The Biggest Battle
The Epidemic That's Killing The Pit Bulls
'Pit Puppies for Sale!'
Pit bulls today are fighting a very tough battle, and they're losing.
Twenty five years ago they were a rare sight on our city streets and few people owned them. But things sure have changed. Today, their popularity is - quite literally - killing them. This one breed is being produced by thousands of people across the country at a time when very few homes will keep them beyond two years of age. The Net is exploding with ads boasting new puppies, and everywhere you turn someone is building a new website to promote their brand new breeding venture.
The easiest way to see the casualties of this epidemic is at our local shelters where so many young adult pit bulls spend their final days. Every single day, abandoned, lost, and unwanted pit bulls pour into shelter doors; some shelters get as many as 10 a day. Most will never find homes.
BAD RAP estimates that up to 20,000 pit bulls are destroyed in SF Bay Area shelters every year. Number of pit bulls BR is able to save each year: 40-50
This mother pit bull did not survive. Not because the shelter 'doesn't like' pit bulls, but because the shelter needed her cage for other dogs on their way in. BR and other rescues were too overwhelmed to help.
Why is this happening?
The problem is simple arithmetic combined with human nature: Pit bull puppies are popular, desirable and easy to sell. But pit bulls are a tough breed to own and not every home is really prepared to keep its dog for life. That once-cute pup becomes much more work as it matures into its adult size and strength, and homes give up on pit bulls all the time. It may get into its first accidental fight, landlords may evict it, it might become hard to control due to lack of training, it may escape its yard. Many of the cute pit bull puppies sold today will end up in shelters before their second birthday. But before they go, chances are great that these same dogs will breed one or two litters of their own...Next season's shelter dogs. And the tragic cycle continues....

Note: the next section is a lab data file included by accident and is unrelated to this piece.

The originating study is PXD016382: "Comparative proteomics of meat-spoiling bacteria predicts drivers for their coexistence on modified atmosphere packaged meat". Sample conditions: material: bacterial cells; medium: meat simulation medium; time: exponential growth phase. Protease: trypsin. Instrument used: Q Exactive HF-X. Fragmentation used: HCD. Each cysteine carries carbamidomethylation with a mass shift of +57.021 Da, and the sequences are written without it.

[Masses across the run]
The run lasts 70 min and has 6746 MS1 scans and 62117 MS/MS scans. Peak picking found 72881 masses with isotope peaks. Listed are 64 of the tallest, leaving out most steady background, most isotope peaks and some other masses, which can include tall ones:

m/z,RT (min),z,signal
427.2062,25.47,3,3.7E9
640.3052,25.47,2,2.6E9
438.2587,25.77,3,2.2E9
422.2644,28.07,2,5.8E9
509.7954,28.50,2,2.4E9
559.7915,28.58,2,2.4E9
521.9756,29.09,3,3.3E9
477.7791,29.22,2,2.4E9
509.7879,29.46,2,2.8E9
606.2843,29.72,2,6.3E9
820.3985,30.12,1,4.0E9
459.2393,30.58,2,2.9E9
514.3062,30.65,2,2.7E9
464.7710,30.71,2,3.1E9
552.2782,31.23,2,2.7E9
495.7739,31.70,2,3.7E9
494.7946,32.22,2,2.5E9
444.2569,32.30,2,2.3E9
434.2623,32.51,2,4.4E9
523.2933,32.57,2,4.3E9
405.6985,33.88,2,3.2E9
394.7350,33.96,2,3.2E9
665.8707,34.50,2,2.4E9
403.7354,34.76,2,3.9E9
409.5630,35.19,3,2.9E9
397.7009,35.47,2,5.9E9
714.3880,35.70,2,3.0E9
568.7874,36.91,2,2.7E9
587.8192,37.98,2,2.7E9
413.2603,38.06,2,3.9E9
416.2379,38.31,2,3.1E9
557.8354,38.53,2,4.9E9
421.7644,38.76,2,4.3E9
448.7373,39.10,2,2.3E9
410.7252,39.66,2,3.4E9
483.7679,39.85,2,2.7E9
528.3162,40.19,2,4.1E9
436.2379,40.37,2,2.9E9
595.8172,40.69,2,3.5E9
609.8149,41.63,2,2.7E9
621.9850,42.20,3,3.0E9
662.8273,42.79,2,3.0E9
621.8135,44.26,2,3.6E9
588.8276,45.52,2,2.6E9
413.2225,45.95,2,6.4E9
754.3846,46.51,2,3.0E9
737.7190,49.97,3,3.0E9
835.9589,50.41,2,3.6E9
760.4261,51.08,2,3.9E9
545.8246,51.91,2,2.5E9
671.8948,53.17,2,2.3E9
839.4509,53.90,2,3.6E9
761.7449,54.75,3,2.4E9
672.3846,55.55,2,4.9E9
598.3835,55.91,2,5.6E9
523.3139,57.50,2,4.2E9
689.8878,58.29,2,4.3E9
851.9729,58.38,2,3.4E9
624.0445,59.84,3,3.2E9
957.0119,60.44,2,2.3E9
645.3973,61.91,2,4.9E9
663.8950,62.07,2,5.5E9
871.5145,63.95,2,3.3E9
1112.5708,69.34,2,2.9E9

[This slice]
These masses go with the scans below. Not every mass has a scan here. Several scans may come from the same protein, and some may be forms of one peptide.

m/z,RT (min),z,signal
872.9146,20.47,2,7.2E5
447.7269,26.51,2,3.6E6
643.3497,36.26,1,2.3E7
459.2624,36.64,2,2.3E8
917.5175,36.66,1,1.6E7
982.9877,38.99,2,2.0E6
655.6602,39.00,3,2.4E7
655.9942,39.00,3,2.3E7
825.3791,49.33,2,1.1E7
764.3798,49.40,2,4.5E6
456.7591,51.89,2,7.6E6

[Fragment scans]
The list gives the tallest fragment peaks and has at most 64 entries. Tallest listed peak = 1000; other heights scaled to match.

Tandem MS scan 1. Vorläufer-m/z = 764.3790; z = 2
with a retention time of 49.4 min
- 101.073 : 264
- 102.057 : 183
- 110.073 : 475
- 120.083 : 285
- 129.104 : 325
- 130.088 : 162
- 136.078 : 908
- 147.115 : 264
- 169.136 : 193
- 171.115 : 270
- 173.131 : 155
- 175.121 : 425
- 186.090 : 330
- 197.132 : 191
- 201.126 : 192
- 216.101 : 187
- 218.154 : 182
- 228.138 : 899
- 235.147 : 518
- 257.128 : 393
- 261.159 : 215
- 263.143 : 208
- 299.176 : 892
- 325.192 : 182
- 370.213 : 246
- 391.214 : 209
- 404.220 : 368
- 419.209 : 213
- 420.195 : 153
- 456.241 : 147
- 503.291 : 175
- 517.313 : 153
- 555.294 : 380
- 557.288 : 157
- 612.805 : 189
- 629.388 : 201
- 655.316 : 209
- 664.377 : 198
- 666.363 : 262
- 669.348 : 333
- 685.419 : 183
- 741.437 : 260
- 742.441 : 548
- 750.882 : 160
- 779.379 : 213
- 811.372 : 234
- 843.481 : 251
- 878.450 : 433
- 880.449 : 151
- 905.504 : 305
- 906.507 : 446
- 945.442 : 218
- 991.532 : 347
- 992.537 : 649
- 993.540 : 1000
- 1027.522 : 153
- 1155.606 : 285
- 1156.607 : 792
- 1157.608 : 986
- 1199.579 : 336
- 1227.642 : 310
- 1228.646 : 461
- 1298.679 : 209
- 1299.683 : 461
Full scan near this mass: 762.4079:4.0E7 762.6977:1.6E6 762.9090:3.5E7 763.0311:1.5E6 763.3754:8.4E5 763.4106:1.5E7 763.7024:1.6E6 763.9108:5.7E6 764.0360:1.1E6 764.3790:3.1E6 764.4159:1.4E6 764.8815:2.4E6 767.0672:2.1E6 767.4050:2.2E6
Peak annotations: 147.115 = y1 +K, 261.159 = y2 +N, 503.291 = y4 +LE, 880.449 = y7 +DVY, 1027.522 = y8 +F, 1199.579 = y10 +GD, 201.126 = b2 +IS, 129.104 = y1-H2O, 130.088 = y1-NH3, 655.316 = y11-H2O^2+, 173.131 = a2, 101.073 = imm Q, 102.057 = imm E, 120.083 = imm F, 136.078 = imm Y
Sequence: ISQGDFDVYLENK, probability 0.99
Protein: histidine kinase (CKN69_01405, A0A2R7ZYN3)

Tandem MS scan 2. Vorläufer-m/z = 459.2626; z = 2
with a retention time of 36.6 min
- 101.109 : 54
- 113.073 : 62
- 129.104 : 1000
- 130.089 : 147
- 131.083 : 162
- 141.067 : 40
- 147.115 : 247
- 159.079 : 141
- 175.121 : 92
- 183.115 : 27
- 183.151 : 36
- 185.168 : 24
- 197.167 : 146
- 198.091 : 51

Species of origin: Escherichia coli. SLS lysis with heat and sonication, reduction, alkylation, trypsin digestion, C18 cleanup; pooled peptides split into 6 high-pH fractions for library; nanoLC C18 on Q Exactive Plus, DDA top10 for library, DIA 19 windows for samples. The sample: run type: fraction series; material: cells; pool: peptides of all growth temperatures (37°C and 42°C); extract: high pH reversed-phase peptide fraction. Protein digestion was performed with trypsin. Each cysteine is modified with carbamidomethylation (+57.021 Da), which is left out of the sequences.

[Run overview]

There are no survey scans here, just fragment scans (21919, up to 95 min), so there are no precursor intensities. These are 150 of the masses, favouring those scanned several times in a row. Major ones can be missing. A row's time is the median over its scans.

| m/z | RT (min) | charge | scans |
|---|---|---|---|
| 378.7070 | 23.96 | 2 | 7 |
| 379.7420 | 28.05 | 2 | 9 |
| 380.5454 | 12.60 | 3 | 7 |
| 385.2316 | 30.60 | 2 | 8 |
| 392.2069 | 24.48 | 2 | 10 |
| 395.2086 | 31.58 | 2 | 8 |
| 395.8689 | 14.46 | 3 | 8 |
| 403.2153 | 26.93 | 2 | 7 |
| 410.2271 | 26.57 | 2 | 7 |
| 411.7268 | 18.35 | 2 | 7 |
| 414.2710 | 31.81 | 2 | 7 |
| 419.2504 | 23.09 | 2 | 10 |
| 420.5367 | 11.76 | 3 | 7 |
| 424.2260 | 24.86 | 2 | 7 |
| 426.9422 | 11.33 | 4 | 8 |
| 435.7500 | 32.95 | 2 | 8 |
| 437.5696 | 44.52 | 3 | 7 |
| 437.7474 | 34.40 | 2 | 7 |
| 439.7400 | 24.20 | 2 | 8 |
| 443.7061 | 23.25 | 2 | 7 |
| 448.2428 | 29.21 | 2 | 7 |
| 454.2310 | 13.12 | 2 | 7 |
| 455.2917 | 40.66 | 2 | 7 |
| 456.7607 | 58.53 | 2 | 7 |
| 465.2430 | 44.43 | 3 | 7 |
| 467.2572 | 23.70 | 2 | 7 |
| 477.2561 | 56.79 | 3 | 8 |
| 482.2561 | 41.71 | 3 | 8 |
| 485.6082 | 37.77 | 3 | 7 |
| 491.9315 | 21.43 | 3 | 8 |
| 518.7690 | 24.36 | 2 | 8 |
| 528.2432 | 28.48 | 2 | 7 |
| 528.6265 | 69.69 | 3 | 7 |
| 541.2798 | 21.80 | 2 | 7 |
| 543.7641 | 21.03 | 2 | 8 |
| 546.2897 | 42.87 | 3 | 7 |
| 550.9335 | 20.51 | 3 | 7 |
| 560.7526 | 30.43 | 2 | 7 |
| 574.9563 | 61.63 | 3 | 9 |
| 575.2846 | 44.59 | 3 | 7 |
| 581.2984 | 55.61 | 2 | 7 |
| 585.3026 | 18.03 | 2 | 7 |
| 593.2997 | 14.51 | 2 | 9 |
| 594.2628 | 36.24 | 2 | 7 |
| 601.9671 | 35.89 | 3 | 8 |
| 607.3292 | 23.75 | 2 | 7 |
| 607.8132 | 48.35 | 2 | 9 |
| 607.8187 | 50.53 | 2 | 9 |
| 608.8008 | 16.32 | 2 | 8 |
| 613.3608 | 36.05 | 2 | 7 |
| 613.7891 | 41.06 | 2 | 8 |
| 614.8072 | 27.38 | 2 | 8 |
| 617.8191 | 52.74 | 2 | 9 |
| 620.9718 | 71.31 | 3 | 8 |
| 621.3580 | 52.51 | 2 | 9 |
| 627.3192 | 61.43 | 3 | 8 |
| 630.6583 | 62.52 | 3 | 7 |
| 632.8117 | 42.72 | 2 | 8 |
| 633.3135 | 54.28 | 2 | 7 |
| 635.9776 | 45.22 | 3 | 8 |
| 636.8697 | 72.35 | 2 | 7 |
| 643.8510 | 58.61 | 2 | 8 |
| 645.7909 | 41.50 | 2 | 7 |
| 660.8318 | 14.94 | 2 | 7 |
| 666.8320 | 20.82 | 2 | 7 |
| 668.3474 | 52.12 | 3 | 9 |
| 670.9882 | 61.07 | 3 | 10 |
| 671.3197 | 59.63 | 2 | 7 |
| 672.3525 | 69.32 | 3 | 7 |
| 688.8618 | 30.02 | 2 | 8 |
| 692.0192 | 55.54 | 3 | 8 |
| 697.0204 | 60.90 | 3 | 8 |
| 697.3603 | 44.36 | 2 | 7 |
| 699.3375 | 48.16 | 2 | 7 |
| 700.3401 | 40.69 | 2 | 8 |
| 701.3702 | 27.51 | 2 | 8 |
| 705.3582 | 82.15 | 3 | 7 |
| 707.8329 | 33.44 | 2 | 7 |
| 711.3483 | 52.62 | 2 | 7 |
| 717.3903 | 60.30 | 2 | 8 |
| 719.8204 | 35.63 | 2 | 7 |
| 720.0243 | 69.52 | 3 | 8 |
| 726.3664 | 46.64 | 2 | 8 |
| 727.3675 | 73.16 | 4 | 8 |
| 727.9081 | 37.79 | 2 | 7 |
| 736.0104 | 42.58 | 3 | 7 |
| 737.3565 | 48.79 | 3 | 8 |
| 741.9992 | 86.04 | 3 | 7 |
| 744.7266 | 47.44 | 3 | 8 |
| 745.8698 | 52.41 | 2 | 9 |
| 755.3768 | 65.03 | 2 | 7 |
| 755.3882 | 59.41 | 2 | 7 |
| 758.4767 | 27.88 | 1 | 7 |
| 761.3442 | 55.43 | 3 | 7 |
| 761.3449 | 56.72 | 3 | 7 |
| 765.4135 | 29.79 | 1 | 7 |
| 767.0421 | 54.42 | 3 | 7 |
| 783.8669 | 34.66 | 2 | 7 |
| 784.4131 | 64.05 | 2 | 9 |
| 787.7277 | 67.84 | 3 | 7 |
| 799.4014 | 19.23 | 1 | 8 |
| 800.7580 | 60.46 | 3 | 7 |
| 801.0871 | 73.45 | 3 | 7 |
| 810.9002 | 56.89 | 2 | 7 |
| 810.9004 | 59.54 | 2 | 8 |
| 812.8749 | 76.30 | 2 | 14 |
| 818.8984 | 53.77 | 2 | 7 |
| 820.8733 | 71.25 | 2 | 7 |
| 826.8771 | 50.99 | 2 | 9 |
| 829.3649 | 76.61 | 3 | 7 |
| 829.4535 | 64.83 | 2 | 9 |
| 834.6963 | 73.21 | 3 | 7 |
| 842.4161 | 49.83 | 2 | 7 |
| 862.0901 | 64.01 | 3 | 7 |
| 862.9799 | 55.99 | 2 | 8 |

Blue LustBlue coated pit bulls are a current fad sweeping the country. Blues are not rare - they're being bred like crazy!
Unfortunately, breeding dogs just to get a certain color means leaving good temperament and health in the dust. Many blue pit bulls are showing up with health problems (bad skin is really common) and abnormal, fearful temperaments.
The female in this photo was bred again and again for her color, then dumped at the Oakland Animal Shelter when her work was done. Her female puppies will suffer the same fate once they've produced their own big money litters. Sadly, few people want adult pit bulls and she was destroyed shortly after we took this photo.
These young pups are adorable, but were not lucky enough to find homes.
Whose Fault Is It?